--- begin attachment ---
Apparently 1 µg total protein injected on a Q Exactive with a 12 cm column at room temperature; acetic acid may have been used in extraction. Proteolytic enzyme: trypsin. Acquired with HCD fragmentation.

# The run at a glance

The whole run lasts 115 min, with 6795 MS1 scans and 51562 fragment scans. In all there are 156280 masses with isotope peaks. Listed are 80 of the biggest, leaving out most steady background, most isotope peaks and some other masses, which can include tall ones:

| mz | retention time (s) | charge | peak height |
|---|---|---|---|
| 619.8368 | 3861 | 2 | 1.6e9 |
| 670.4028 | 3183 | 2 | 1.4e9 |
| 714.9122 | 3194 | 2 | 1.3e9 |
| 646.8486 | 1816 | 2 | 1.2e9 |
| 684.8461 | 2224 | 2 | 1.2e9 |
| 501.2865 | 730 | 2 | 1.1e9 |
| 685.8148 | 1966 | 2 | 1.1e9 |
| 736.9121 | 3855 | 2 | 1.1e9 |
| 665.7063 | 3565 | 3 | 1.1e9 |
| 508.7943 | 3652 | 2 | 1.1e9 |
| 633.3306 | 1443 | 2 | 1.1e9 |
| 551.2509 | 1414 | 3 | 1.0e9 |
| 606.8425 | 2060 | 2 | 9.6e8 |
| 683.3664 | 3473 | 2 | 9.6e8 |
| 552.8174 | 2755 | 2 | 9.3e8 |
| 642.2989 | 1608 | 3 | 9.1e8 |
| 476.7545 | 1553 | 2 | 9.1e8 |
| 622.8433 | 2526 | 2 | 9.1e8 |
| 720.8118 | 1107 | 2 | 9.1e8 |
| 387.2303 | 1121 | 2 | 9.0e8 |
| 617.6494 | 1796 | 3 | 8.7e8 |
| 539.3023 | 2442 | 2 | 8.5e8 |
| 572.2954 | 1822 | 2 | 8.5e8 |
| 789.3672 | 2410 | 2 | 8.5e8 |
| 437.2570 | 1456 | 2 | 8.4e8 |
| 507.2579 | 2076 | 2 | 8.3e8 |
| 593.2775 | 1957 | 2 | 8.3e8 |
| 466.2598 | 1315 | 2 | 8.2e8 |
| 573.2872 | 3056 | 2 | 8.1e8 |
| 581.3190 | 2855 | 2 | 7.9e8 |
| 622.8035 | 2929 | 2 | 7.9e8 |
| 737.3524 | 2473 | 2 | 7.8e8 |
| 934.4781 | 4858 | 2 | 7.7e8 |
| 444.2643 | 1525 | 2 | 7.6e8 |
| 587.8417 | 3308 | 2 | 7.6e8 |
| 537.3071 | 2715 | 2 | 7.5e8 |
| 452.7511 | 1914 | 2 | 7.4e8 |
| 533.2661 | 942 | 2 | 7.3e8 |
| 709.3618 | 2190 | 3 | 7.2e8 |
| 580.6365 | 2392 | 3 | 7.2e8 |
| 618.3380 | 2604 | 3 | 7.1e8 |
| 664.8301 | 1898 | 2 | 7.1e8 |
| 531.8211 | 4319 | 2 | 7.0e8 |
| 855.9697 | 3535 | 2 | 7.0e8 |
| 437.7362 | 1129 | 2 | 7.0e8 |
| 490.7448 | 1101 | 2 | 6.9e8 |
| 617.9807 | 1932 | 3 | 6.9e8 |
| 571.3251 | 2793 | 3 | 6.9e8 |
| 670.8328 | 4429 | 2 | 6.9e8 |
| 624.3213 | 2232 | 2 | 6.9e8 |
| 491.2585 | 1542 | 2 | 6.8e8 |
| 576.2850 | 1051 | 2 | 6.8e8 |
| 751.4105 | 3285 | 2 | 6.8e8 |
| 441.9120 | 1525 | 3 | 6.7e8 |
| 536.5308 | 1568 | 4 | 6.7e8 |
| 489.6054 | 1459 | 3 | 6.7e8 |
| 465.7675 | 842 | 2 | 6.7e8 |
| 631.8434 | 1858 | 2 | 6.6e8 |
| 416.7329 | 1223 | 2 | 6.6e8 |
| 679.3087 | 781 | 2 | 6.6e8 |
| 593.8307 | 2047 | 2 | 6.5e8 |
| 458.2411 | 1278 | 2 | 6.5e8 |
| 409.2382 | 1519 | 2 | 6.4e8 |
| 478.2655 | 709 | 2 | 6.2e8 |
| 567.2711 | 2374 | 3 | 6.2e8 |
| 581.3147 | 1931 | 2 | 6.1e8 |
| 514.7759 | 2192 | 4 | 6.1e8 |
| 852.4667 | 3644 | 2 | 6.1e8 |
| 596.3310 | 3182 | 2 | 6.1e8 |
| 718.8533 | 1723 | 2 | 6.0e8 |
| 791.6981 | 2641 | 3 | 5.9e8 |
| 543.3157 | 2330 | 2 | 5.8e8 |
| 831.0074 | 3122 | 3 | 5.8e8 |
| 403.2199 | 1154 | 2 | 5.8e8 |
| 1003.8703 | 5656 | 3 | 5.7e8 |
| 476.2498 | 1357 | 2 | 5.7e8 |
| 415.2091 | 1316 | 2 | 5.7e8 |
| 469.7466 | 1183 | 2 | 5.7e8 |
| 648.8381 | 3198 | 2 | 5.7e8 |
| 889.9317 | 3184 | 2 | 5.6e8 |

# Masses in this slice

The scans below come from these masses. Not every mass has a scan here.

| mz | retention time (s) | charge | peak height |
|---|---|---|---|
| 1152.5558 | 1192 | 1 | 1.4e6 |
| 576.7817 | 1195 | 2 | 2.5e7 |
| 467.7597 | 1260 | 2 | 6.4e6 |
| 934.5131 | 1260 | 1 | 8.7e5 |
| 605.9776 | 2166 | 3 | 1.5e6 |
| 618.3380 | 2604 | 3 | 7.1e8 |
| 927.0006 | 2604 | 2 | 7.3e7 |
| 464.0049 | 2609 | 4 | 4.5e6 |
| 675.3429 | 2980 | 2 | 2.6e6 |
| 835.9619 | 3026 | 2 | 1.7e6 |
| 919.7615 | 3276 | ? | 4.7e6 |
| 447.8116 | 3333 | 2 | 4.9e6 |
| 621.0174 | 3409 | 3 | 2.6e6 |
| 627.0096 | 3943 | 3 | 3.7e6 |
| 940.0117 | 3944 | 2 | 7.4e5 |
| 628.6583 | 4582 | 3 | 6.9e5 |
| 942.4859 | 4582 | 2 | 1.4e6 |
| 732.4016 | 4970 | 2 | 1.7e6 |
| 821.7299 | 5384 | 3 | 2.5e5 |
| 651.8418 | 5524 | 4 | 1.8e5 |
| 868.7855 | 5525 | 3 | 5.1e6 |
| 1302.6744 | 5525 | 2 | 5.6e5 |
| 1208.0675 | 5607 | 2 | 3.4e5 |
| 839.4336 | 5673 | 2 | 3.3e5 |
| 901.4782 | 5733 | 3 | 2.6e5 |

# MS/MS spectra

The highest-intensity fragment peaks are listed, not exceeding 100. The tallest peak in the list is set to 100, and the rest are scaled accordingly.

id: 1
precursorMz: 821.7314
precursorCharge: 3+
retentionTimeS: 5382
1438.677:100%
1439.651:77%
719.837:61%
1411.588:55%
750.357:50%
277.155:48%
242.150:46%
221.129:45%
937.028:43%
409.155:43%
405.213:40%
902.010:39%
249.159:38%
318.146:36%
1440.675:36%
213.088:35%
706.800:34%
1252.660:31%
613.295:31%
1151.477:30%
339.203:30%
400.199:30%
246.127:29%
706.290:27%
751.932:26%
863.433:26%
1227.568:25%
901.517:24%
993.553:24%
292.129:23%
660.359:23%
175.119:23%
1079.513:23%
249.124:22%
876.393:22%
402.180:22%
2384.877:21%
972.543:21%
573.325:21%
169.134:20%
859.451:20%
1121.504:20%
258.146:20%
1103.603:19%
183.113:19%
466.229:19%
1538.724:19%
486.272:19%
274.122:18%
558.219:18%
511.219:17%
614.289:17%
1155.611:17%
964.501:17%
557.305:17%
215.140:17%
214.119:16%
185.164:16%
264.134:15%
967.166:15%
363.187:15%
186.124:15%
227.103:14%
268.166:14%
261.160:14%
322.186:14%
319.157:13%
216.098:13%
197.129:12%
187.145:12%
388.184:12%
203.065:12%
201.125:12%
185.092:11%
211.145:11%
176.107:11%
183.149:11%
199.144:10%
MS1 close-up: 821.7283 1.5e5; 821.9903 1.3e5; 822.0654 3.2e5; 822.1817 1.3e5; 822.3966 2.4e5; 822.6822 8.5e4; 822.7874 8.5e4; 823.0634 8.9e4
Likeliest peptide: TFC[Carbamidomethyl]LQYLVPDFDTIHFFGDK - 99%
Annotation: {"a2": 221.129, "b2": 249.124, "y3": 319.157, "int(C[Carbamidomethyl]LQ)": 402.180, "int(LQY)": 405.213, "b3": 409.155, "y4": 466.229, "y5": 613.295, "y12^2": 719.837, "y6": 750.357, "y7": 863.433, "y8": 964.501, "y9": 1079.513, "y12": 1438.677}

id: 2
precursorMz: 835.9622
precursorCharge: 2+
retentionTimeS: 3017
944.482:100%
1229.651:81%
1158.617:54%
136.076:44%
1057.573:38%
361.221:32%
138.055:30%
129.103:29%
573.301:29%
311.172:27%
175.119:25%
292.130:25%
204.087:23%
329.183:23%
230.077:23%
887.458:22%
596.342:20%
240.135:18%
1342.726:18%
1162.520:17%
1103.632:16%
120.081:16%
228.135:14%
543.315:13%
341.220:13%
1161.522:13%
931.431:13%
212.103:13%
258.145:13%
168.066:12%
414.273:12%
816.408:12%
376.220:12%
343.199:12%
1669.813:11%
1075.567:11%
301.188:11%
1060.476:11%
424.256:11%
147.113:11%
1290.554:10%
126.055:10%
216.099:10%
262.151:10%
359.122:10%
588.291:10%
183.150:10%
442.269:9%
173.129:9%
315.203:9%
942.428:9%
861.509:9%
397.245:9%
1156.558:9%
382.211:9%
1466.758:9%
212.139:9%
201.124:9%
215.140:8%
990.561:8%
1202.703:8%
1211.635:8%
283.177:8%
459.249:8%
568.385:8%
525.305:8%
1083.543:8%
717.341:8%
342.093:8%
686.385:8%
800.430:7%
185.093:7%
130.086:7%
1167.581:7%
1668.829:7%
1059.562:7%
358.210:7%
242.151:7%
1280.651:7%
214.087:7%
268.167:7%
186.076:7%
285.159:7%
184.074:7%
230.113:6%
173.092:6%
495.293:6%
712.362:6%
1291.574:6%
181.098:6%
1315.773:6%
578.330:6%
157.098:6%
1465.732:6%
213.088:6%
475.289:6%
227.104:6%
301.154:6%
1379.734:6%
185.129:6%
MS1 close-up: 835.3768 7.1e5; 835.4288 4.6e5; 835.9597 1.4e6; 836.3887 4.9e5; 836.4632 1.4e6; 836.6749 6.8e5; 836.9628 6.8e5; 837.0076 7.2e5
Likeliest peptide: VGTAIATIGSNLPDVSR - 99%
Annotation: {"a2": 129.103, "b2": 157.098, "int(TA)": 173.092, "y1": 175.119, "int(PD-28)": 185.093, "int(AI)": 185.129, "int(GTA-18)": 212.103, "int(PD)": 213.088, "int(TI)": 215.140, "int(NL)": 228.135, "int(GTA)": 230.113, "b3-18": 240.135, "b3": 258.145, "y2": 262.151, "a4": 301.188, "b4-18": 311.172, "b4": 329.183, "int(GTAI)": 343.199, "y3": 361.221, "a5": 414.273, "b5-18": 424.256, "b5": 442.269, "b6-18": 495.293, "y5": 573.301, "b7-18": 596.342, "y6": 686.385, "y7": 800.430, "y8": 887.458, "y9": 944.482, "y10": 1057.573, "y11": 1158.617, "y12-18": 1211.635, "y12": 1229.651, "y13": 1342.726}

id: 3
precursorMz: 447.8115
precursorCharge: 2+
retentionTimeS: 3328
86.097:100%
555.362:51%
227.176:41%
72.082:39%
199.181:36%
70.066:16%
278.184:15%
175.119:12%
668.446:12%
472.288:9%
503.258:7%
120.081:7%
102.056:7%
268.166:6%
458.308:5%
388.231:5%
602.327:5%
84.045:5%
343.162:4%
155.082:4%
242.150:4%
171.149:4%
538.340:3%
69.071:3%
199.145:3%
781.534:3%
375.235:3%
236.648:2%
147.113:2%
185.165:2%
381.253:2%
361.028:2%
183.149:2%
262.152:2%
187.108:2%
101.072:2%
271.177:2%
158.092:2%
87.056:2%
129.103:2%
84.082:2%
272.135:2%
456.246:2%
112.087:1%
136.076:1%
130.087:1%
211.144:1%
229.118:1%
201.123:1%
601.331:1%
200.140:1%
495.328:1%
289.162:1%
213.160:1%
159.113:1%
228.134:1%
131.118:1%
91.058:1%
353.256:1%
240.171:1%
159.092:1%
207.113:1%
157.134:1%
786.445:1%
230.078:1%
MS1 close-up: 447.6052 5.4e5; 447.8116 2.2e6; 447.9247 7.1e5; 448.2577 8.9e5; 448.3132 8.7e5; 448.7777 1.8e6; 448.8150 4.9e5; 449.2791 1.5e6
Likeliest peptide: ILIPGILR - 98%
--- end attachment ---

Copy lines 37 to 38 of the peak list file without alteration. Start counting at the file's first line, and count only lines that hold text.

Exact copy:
| 737.3524 | 2473 | 2 | 7.8e8 |
| 934.4781 | 4858 | 2 | 7.7e8 |